35.8% Of Chinese Dislike WeChat, Survey Reveals.

WECHAT (CRI): In a world saturated with social media, out lives have lost certain dimensions and become immersed in cyberspace. Face-to-face interactions have lessened, and sending, replying and waiting for messages on WeChat, one of China’s most popular social media platform, has become an indispensable part of life for many.

China Youth Daily conducted a survey of 2,000 people regarding their use of WeChat. Surprisingly, 35.8% of respondents say they want to turn their WeChat updates off completely. Of the respondents, 19.7% say they probably will in the near future, 13.8% have done so in the past and 2.4% have already shut WeChat off from their lives. The majority, 64.2% of respondents, say they will not delete WeChat from their mobile phones.

Deng Chunyang, a first-grade teacher at Donggaodi Third Primary School in the suburbs of Beijing, says she uses WeChat to communicate with the parents of her students.

“I have them in a WeChat group and whenever I need to notify them of something, I send them a message in the group,” said Deng.

“The first thing I do when I wake up in the morning and after I arrive home from work is to check my WeChat to see if the parents have left me any messages.”

Checking one’s WeChat updates first thing in the morning may seem excessive, but Deng is not alone. A majority of respondents (57.1%) say they check their WeChat the moment they open their eyes. 24.2% and 11.9% of users say they rarely, or sometimes go on WeChat in the morning, and only 6.8% say they have never had the habit of doing so.

Many parents have added Deng as their friend on WeChat for better interaction and communication.

“I owe much to the blocking function on WeChat. I am just like anyone else; I wear slippers and dine at street vendors. But for some parents, these (things I do) don’t fit with the image of a teacher. So sometimes, I block some of them from seeing my posts,” Deng added.

Even with the inconveniences it may bring, Deng says she will not cut WeChat completely out of her life.

“I want to see what’s happening in everyone’s lives, give a few likes and leave comments. I can also get a better understanding of my students from their parents’ WeChat updates.”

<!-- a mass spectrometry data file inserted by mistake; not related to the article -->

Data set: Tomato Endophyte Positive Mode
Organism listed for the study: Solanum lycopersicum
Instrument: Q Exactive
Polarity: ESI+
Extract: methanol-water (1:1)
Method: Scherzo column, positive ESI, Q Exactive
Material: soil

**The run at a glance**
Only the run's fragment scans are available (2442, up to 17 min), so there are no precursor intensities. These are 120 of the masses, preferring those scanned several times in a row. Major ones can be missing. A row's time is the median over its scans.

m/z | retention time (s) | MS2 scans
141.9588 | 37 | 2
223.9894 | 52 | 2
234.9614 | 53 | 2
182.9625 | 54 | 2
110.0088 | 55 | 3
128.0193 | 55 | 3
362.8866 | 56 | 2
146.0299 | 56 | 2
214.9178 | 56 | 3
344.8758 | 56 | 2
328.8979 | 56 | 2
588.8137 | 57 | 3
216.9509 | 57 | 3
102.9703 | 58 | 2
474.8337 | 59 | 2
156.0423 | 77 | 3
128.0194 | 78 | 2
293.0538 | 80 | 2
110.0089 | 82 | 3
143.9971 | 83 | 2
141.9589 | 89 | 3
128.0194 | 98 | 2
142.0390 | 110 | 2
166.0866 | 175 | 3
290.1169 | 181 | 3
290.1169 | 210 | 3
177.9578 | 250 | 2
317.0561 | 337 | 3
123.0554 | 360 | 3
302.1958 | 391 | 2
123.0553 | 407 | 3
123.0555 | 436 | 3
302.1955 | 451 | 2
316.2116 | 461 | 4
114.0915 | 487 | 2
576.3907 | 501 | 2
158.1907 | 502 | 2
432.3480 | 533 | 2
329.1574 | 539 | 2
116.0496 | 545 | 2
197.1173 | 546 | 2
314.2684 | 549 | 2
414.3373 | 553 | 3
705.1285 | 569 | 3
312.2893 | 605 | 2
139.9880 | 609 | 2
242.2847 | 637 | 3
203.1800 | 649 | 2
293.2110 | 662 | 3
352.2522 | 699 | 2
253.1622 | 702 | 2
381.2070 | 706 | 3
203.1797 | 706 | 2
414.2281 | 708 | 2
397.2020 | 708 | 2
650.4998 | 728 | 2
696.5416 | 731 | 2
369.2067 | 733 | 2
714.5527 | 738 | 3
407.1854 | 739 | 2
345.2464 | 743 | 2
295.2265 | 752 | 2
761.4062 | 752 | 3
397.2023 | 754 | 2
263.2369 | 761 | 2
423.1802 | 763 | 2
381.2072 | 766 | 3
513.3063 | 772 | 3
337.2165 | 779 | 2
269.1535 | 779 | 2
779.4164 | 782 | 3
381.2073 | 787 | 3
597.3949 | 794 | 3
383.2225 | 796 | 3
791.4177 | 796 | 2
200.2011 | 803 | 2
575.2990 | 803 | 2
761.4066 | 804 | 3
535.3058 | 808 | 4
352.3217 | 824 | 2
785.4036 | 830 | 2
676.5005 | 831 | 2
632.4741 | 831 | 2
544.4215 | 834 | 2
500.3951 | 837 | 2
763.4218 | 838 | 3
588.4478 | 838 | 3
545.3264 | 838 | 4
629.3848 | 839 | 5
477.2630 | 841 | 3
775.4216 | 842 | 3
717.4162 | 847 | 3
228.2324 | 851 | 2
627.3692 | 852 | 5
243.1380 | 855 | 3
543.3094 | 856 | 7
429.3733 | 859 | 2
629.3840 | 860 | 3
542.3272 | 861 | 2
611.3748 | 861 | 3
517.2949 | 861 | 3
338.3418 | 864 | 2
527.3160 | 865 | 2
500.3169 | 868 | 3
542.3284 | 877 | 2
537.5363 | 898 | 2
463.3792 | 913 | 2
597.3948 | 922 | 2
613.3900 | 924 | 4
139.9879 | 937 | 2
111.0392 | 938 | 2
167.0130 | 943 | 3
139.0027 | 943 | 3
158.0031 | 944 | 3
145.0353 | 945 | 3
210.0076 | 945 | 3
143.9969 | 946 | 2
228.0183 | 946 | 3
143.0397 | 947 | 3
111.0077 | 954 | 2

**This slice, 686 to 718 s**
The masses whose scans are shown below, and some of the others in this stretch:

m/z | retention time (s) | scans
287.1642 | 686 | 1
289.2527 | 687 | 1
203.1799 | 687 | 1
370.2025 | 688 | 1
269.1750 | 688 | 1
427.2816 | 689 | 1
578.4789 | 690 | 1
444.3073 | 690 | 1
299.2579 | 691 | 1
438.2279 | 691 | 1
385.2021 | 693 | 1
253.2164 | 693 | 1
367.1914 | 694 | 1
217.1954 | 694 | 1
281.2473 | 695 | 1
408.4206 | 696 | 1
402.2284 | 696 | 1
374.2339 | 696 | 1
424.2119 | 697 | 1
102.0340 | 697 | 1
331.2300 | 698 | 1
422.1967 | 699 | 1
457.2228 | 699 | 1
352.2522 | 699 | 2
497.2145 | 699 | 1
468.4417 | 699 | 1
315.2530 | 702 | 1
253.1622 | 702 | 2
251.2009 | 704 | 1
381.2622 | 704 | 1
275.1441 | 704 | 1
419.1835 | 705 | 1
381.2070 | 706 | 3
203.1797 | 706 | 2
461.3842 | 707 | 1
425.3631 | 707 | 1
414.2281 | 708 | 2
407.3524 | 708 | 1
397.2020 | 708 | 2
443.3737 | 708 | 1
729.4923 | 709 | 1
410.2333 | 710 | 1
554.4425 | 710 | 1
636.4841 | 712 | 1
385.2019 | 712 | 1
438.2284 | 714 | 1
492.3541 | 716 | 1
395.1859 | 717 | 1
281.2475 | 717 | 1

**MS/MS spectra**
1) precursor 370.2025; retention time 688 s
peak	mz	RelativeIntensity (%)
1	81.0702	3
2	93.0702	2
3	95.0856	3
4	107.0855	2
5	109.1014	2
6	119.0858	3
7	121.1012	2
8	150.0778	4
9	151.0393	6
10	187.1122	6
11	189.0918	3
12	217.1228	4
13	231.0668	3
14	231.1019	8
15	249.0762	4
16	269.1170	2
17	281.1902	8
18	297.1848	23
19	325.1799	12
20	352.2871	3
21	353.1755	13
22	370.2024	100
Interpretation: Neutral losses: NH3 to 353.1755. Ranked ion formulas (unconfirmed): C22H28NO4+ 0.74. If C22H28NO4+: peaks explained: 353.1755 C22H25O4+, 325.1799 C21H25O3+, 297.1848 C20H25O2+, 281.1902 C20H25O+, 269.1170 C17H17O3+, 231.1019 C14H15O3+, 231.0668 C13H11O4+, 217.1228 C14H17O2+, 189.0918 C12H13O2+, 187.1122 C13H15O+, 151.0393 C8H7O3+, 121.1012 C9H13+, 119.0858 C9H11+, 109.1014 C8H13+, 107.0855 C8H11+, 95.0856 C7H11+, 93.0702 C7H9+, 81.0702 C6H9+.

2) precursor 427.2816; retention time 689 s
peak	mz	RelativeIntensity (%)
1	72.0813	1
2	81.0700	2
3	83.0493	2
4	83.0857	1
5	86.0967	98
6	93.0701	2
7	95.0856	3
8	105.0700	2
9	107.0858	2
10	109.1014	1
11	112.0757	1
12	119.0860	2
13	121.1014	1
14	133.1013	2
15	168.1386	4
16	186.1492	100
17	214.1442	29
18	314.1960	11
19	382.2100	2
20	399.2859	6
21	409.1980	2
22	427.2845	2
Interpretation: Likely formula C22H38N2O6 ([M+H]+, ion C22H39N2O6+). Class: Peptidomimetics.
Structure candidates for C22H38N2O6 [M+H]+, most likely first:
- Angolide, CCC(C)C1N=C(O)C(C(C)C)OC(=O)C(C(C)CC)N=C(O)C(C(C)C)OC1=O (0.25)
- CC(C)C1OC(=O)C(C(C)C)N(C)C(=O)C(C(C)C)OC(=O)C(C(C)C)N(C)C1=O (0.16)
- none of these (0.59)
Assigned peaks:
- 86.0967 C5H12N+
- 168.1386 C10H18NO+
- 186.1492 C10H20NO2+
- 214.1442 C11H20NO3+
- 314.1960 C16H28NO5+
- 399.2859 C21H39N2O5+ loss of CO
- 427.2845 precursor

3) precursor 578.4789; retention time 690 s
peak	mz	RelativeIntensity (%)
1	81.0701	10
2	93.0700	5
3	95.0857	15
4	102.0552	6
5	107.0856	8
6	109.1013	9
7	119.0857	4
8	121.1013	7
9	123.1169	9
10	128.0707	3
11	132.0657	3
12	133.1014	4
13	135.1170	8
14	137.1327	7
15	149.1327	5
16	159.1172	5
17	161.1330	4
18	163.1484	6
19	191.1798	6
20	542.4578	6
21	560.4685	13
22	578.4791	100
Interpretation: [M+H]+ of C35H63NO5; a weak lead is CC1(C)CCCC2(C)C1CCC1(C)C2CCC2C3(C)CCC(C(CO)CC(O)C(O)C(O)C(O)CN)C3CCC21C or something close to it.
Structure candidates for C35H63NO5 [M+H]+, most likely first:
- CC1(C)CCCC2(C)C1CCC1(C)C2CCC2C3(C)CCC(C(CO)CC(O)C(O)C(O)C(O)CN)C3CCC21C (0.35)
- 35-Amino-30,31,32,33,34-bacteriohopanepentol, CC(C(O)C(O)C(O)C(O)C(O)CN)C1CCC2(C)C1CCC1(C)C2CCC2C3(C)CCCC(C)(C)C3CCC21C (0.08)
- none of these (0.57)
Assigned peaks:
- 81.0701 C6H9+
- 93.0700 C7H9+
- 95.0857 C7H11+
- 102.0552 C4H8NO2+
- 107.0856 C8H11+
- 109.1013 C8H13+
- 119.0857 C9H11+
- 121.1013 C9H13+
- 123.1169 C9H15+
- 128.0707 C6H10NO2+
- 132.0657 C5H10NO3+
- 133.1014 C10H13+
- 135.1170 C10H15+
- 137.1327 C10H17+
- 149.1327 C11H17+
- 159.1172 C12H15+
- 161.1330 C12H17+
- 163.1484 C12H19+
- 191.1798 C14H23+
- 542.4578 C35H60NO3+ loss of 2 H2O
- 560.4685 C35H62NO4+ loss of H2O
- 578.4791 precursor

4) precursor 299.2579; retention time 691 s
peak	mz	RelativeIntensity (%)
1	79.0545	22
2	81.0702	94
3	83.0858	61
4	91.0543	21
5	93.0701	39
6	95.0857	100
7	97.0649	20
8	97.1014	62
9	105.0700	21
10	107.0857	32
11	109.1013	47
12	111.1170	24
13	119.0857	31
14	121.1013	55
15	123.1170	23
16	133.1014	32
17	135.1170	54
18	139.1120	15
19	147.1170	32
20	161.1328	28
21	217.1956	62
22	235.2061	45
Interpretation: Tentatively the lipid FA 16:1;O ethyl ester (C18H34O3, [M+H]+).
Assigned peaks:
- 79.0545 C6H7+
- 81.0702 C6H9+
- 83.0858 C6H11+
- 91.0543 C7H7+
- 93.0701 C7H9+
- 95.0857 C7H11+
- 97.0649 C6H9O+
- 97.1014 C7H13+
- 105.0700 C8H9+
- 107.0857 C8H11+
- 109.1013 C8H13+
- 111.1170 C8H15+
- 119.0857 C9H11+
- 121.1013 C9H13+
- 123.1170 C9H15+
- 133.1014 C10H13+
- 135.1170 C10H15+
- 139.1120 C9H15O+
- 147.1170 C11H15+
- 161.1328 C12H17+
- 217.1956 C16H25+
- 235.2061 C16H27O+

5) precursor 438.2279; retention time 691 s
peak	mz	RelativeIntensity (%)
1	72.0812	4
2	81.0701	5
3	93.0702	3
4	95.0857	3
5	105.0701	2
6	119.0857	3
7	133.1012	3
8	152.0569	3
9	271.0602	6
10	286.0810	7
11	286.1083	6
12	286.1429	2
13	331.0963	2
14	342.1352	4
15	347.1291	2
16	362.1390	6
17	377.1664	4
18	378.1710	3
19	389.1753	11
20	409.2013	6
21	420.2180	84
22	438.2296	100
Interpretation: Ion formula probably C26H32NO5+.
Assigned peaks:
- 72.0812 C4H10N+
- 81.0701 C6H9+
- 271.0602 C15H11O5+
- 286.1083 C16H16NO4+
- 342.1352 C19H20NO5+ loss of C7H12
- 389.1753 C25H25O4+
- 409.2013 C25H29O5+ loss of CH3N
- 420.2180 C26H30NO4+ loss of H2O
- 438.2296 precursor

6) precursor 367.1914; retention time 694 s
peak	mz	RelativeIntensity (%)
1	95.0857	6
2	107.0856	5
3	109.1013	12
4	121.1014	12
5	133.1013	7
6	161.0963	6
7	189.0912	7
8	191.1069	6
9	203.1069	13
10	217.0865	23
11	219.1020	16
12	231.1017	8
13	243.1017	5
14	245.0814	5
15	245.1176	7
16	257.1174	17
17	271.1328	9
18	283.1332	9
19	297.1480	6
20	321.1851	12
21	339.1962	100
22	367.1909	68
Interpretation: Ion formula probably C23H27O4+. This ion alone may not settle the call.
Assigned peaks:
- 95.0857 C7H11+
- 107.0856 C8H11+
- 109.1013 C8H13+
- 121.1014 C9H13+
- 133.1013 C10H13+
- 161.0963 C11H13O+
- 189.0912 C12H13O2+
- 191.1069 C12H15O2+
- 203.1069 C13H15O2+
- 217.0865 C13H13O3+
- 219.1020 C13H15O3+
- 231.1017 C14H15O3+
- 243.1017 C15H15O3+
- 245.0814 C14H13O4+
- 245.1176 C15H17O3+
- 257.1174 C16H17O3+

Internet company employee Zhang Xue (pseudonym) has turned WeChat off for over a month.

“I haven’t gone on it for a month or so and I feel like I’ve not missed much. I have more peace. I don’t have to pay attention to who’s in love with who, who is calling for everyone to vote for them, and who’s showing off their kids again.”

Zhang says human beings are surprisingly adaptable.

“Before WeChat, we were also fine.”

The survey also revealed the types of threads most liked and hated on WeChat. Those with humor and amazing photographs were reposted the most, at 21.6% and 21.2%, respectively. Threads that annoyed users the most are advertisements (58.1%), flaunting posts (44.9%) and those from purchasing agencies (38.9%).

To Zhang, turning WeChat updates off will not estrange anyone from their loved ones, and keeping it on will not shorten the distance between anyone either.

“We don’t need to know what others are doing in the first place. I removed quite a few from my friends list whom I don’t contact anymore, and kept only about 100 friends. I use the time that I’ve saved from staying away from WeChat to read books, including several masterpieces that I’ve never had the time to read,” said Zhang.

Users with less than 100 contacts on their friends list accounted for 40.8%. Those with 100 to 200 stood at 35%, 200 to 300 at 16.1%, 300 to 400 at 5.56%, 400 to 500 at 1.4% and those with more than 500, 1.3%.

Kuang Wenbo, professor of mass media at China Renmin University, says caretakers need to exercise more caution when children use WeChat, as information uploaded on the platform have not been filtered and children often cannot judge for themselves yet. In severe cases, Kuang recommends shutting WeChat updates once and for all.

“Only a minority of people can proactively shut off their WeChat updates. Whether it’s on or off, everyone has the right to choose the lifestyles and modes of social interaction. It is crucial to make the most suitable choice,” Kuang added.